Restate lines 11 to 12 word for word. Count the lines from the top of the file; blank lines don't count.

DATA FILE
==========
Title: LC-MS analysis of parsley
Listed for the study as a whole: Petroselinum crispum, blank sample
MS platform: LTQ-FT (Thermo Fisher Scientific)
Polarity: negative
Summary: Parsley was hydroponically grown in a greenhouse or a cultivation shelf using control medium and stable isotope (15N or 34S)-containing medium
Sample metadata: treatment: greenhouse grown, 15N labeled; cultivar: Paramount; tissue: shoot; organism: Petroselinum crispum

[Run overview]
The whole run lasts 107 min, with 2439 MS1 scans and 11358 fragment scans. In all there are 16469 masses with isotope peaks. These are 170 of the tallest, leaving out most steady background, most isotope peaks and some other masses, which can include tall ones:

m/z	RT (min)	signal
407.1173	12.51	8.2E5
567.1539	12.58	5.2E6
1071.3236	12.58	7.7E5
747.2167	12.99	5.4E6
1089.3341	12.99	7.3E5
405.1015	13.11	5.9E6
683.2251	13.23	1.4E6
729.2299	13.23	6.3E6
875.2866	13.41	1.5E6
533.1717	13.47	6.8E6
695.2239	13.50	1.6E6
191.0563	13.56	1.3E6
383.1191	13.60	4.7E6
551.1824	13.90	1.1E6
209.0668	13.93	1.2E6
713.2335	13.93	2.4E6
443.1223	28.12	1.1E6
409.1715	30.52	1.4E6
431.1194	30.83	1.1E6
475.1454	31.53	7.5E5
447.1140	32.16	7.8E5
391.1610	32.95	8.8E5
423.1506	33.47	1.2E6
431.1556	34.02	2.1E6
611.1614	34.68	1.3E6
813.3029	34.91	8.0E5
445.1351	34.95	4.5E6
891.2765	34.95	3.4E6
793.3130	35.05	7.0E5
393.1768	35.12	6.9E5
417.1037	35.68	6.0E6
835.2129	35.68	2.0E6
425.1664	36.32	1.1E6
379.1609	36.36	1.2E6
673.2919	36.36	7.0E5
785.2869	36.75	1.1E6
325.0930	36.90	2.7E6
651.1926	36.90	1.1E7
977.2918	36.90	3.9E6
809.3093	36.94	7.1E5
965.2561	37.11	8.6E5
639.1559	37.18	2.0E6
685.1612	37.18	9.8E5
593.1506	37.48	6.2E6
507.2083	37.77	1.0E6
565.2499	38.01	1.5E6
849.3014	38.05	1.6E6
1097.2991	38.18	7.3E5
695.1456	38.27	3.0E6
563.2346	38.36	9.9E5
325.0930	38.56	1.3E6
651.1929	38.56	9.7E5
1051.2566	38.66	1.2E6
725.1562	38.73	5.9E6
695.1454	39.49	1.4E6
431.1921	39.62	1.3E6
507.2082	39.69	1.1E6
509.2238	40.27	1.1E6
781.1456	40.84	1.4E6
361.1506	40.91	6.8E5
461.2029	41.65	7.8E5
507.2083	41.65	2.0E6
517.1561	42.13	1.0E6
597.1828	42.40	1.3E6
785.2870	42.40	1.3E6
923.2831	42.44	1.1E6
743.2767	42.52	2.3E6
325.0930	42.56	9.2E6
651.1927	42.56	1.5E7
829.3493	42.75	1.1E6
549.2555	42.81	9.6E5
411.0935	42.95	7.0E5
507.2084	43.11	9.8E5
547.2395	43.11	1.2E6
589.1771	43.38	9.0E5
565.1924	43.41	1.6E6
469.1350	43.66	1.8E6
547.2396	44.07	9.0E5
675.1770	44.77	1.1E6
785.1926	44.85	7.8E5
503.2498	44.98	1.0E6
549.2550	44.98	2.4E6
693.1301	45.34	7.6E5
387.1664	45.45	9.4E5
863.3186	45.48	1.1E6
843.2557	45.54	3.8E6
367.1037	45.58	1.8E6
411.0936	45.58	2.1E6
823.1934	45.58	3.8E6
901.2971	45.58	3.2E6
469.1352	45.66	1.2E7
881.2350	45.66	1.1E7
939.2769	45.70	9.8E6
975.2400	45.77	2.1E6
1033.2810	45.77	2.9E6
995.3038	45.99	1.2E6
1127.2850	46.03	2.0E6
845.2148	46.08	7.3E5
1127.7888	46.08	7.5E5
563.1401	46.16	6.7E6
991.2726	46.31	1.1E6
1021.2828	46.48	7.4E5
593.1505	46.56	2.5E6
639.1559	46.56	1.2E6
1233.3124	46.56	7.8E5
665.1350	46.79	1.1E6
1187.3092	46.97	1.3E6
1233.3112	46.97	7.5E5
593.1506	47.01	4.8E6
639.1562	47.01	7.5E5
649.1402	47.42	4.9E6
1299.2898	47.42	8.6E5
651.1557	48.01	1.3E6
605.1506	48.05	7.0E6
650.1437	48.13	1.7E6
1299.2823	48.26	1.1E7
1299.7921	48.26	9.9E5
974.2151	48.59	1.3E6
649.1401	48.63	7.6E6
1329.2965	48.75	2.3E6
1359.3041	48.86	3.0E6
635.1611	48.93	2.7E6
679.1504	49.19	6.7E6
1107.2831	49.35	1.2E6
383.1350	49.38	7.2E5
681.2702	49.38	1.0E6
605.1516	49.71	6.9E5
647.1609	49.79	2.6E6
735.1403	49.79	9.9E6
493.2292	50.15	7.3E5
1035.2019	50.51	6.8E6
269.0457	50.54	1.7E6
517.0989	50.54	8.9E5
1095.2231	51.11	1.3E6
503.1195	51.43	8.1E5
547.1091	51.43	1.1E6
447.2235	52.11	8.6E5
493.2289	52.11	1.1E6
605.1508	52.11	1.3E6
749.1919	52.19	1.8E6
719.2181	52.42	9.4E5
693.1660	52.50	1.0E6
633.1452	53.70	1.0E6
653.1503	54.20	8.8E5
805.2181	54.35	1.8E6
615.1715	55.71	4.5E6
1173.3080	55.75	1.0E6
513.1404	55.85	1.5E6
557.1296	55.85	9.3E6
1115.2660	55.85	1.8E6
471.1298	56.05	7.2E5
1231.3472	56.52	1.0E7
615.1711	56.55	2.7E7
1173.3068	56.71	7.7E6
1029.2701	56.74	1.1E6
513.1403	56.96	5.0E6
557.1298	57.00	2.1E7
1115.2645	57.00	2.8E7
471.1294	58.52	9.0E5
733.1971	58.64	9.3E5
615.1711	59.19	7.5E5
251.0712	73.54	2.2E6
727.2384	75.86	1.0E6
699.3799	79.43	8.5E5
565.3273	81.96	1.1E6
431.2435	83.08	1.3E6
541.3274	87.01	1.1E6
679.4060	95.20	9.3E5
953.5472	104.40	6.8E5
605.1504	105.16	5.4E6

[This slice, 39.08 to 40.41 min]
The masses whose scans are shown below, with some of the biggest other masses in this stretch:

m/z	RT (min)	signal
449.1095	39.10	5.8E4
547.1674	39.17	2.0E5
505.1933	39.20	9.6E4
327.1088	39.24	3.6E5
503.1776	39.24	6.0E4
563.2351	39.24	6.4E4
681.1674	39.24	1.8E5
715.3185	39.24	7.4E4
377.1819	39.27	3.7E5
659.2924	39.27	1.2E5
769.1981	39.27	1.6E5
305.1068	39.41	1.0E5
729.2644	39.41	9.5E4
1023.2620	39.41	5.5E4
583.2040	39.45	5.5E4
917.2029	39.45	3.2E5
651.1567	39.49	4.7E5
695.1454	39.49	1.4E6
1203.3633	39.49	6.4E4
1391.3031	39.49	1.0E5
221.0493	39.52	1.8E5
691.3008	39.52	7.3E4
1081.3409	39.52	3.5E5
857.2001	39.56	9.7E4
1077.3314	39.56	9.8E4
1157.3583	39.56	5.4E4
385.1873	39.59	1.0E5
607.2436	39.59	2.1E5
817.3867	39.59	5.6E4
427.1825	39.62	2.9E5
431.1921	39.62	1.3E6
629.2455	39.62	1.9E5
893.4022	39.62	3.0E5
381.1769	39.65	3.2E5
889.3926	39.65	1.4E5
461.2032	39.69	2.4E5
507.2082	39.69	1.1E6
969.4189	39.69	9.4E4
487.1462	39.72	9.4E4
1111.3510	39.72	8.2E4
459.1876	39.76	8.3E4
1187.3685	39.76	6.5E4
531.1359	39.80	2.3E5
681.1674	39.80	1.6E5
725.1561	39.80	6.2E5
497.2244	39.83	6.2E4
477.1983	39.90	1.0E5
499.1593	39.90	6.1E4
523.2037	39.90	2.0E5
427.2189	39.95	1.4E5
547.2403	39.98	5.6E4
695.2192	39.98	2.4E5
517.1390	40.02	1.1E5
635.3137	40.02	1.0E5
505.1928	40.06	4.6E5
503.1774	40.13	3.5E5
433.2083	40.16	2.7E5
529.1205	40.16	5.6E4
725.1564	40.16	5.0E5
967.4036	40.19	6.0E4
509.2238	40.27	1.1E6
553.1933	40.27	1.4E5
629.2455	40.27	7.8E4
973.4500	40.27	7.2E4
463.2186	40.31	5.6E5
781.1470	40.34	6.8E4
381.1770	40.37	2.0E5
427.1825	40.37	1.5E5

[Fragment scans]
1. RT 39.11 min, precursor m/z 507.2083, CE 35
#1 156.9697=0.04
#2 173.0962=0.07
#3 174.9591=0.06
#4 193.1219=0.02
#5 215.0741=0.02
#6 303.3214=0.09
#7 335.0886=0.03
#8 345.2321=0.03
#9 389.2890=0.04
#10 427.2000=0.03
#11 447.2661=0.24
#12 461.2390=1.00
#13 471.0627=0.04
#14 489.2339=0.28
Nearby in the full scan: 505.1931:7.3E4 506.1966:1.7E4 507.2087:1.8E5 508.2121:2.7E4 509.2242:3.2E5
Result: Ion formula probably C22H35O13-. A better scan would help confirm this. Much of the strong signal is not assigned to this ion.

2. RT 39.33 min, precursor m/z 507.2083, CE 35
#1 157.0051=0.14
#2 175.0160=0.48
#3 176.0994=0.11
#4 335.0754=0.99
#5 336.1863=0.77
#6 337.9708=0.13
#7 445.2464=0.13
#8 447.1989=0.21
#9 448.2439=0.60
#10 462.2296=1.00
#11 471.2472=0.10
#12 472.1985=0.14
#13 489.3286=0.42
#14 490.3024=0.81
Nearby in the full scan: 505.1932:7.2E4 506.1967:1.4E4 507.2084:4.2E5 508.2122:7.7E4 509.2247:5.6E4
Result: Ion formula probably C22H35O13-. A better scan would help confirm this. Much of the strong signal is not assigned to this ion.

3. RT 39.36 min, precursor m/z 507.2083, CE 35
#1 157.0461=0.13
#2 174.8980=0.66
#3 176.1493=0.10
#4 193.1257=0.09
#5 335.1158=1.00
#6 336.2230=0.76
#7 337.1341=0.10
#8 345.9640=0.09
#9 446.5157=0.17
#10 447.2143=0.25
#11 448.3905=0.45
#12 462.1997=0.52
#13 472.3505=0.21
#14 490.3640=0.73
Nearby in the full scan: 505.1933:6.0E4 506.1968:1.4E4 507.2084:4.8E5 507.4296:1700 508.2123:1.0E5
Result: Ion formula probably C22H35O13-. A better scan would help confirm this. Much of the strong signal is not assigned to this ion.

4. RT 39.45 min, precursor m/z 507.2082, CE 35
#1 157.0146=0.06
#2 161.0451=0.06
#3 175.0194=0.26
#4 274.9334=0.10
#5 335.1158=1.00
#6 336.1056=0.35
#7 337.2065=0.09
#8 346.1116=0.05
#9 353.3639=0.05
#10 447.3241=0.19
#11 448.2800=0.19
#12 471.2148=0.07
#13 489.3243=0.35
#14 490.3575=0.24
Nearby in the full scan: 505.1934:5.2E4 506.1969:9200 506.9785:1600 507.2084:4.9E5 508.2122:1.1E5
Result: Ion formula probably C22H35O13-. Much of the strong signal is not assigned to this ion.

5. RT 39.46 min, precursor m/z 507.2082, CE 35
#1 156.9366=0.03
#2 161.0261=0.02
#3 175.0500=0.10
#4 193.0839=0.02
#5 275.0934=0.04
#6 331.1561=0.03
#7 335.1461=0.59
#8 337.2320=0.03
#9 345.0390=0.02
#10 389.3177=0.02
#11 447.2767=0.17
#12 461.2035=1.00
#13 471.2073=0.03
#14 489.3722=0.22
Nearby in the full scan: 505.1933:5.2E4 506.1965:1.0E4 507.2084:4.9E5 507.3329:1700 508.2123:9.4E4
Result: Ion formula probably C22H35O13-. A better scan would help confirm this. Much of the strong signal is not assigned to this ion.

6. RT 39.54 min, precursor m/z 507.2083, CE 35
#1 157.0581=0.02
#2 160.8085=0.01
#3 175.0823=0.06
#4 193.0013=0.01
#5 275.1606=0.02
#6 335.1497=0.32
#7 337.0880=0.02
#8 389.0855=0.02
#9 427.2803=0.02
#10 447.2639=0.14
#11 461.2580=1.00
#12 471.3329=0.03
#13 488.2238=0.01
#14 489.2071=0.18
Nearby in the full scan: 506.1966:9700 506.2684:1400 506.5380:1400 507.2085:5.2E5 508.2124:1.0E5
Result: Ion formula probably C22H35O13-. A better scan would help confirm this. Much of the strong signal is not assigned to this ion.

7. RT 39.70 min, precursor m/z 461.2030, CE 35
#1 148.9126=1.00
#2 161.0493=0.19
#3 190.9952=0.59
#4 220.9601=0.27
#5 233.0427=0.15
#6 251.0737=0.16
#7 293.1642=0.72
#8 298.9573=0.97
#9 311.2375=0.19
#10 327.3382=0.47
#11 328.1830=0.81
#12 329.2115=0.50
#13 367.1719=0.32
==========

567.1539	12.58	5.2E6
1071.3236	12.58	7.7E5